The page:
The LVG D 10 was an unusual experimental fighter design with a tall but narrow fuselage that filled the entire gap between the upper and lower wings.
In August 1916 the Luft-Verkehrs-Gesselschaft began licensed construction of the Albatros D.II fighter (as the LVG D.I). At the same time the company began work on the experimental D 10 (for their tenth dreidecker or biplane design - D 1 to D 3 were Farman pusher types, the D 4 or D IV was the LVG designation for the military B.I). The D 10 was designed by two engineers, Ehrhardt and Rethel.
From the front the fuselage had a squashed oval profile, four times taller than wide. From the side it was a bulky triangle, tapering back to a small looking tail. The 120hp Mercedes D II engine was contained within the large nose. The fuselage was extended down by a fin that continued down to the middle of the split axle main undercarriage. The fuselage was of semi monocoque construction, with a wrapped plywood skin.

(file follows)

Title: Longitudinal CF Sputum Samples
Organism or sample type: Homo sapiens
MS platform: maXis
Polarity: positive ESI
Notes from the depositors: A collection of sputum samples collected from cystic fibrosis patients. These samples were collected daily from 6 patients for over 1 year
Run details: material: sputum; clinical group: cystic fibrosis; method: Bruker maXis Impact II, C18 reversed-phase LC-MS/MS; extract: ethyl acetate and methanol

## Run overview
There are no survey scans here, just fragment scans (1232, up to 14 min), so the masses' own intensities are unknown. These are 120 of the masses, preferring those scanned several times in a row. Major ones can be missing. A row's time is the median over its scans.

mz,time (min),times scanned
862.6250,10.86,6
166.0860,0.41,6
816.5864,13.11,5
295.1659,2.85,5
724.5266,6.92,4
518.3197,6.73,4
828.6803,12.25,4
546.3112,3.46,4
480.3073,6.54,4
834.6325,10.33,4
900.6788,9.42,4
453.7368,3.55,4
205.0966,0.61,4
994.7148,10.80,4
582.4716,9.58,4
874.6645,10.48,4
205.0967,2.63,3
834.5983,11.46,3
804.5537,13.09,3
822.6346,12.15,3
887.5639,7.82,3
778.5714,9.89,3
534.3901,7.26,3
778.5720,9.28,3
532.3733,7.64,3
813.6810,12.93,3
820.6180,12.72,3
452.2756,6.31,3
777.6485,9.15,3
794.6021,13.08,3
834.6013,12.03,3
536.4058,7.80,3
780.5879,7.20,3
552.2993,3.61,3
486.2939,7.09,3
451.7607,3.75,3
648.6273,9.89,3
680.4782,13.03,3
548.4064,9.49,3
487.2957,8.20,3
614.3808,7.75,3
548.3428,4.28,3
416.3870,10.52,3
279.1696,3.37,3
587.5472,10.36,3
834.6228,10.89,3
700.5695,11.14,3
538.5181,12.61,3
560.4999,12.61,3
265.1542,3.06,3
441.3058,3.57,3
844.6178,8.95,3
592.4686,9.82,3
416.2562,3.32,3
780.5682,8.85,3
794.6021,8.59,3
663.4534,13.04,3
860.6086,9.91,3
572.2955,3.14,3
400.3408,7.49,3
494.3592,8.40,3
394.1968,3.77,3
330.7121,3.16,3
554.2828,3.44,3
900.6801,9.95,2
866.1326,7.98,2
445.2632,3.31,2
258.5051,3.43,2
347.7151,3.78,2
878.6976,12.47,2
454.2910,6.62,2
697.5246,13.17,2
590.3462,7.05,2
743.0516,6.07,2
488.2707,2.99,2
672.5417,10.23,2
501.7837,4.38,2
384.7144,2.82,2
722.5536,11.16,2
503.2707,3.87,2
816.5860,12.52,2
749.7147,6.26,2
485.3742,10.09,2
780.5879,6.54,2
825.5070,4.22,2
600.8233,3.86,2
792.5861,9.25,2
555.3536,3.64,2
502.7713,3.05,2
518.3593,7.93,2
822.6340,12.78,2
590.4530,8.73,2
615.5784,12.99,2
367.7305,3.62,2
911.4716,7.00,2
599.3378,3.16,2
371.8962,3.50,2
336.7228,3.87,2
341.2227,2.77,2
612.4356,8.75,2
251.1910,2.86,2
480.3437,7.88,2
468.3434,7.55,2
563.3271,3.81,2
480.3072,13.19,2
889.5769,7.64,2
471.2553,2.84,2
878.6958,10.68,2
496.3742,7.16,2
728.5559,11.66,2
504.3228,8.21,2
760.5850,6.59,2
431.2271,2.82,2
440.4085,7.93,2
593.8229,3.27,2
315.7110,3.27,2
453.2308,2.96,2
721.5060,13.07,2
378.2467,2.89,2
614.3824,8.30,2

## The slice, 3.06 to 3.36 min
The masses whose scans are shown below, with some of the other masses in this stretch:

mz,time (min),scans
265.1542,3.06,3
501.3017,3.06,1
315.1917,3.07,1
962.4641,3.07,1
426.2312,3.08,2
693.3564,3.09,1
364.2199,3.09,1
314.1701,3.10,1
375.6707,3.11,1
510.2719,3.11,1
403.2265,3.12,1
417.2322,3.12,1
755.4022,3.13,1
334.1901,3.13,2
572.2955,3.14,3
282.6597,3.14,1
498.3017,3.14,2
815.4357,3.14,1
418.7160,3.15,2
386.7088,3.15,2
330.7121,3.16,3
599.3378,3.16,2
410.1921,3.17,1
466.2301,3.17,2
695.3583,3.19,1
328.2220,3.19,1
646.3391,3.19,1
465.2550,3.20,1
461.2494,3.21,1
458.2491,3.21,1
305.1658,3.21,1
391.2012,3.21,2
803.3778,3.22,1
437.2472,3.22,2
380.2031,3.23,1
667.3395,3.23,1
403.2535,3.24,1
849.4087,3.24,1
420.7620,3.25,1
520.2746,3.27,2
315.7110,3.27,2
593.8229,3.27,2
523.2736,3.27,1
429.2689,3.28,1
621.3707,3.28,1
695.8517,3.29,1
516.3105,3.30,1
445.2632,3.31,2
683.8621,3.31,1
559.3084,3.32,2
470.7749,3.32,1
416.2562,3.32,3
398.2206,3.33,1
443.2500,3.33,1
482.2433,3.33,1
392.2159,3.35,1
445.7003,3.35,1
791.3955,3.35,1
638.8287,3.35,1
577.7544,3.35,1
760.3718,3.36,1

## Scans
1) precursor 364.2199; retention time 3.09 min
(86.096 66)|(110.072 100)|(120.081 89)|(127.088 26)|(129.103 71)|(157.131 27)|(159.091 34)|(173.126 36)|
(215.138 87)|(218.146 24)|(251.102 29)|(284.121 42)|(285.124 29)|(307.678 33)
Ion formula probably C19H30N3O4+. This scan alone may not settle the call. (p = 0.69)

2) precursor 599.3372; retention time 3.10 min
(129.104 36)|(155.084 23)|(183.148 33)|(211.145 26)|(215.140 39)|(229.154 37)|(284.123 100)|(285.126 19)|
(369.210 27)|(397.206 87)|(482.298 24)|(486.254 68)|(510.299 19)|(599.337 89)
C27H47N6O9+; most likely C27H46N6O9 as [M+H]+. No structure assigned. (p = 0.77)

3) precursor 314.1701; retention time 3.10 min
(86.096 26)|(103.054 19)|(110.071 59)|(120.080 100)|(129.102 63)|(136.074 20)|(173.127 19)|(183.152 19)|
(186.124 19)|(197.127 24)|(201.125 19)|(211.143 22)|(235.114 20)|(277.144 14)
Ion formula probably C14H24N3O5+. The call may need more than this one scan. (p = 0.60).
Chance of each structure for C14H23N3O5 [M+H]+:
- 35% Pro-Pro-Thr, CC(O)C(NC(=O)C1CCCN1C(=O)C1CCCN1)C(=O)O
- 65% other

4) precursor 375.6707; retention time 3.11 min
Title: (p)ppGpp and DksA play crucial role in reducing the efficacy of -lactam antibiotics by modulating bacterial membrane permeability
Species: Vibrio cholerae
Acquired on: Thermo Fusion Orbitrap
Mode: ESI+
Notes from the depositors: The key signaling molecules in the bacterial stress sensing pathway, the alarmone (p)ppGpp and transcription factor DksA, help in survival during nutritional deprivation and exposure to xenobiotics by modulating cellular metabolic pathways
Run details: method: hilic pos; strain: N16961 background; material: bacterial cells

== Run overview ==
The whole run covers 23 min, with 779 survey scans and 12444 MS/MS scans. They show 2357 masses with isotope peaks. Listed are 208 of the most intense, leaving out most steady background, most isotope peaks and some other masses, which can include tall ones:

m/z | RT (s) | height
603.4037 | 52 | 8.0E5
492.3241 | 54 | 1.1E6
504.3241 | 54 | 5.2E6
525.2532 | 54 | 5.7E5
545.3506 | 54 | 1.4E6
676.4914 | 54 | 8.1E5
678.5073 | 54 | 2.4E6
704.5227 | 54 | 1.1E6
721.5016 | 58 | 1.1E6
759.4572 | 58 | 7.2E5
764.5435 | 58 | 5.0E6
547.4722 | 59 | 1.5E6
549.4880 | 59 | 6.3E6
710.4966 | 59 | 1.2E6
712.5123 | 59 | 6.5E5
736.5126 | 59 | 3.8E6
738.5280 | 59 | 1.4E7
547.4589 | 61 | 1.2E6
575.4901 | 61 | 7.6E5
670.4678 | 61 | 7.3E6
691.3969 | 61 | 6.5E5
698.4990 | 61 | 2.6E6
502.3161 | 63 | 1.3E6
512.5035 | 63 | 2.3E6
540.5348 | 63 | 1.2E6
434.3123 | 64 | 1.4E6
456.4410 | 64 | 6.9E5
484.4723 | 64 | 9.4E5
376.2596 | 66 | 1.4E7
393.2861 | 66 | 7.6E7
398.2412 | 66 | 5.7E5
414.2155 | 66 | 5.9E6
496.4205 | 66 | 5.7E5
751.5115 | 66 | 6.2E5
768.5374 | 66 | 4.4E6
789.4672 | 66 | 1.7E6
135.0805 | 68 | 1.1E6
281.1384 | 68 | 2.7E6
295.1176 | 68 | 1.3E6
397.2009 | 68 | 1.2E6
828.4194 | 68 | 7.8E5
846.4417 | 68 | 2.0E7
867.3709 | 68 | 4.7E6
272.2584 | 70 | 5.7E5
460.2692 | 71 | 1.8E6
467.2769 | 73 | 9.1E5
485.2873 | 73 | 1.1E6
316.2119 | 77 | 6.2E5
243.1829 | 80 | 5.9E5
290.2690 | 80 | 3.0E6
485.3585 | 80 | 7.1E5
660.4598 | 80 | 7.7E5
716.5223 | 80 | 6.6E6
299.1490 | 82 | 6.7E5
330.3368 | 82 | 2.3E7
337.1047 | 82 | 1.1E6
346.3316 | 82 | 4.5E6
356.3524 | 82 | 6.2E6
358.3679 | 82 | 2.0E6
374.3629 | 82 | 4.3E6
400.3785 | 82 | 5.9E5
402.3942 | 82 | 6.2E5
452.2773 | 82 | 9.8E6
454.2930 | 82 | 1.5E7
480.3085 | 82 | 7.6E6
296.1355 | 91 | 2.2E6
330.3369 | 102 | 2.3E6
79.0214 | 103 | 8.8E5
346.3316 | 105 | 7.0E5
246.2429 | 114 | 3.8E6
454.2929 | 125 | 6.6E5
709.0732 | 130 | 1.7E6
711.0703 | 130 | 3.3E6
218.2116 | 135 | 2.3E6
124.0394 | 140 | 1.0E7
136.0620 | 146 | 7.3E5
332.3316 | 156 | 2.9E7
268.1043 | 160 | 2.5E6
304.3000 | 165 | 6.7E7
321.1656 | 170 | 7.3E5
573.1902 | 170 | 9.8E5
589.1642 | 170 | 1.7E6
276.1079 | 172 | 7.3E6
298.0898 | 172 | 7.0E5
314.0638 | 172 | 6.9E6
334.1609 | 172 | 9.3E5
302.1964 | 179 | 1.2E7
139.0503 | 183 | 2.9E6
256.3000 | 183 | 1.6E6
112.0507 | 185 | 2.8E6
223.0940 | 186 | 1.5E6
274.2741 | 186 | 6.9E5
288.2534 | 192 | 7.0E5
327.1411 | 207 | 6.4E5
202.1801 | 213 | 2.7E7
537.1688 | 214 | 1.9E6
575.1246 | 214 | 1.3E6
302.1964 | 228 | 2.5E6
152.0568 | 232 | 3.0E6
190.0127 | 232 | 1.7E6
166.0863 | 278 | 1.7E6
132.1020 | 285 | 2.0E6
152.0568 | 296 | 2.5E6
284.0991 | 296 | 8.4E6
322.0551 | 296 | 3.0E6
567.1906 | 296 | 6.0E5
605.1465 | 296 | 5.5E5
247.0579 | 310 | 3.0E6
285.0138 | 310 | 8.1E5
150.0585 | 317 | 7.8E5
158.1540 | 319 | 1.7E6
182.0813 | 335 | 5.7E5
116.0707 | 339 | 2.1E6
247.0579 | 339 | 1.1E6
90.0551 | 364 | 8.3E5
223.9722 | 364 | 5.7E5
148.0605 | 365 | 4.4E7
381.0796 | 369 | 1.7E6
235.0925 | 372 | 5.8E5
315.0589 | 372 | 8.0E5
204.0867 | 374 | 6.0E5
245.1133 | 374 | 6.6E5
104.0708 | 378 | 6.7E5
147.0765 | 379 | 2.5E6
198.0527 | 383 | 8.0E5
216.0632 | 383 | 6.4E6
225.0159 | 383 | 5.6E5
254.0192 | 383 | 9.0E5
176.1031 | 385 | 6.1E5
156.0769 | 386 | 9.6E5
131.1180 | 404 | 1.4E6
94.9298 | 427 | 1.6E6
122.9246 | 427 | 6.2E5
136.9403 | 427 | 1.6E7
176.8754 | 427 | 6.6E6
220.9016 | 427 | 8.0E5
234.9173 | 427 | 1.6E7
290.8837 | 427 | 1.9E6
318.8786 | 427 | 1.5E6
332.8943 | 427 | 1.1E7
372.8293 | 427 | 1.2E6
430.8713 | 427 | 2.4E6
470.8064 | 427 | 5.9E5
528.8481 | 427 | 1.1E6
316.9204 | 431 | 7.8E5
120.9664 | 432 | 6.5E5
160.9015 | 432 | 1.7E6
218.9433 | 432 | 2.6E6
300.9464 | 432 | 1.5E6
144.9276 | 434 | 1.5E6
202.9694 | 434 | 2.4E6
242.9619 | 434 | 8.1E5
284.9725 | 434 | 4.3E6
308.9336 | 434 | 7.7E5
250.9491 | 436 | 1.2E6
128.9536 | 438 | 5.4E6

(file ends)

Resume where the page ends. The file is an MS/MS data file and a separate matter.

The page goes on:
The D 10 was a single bay single seat fighter, with the pilot in a cockpit positioned on the trailing edge of the upper wing. The pilot's view down must have been rather restricted, with his head above the upper wing. The wings were straight edged, equal chord, and un-swept. The lower wing had a slightly small span than the upper, and a reduced chord. The trailing edge of the lower wing was almost level with that of the upper wing. The two wings were connected by a large streamlined strut and a small number of bracing wires.
The D 10 underwent test flights during 1916, but its flight characteristics were poor and work on the project stopped. LVG moved onto the D 12, which received the military designation D.II. This was the first in a line of rather more conventional LVG biplane fighters, none of which entered production.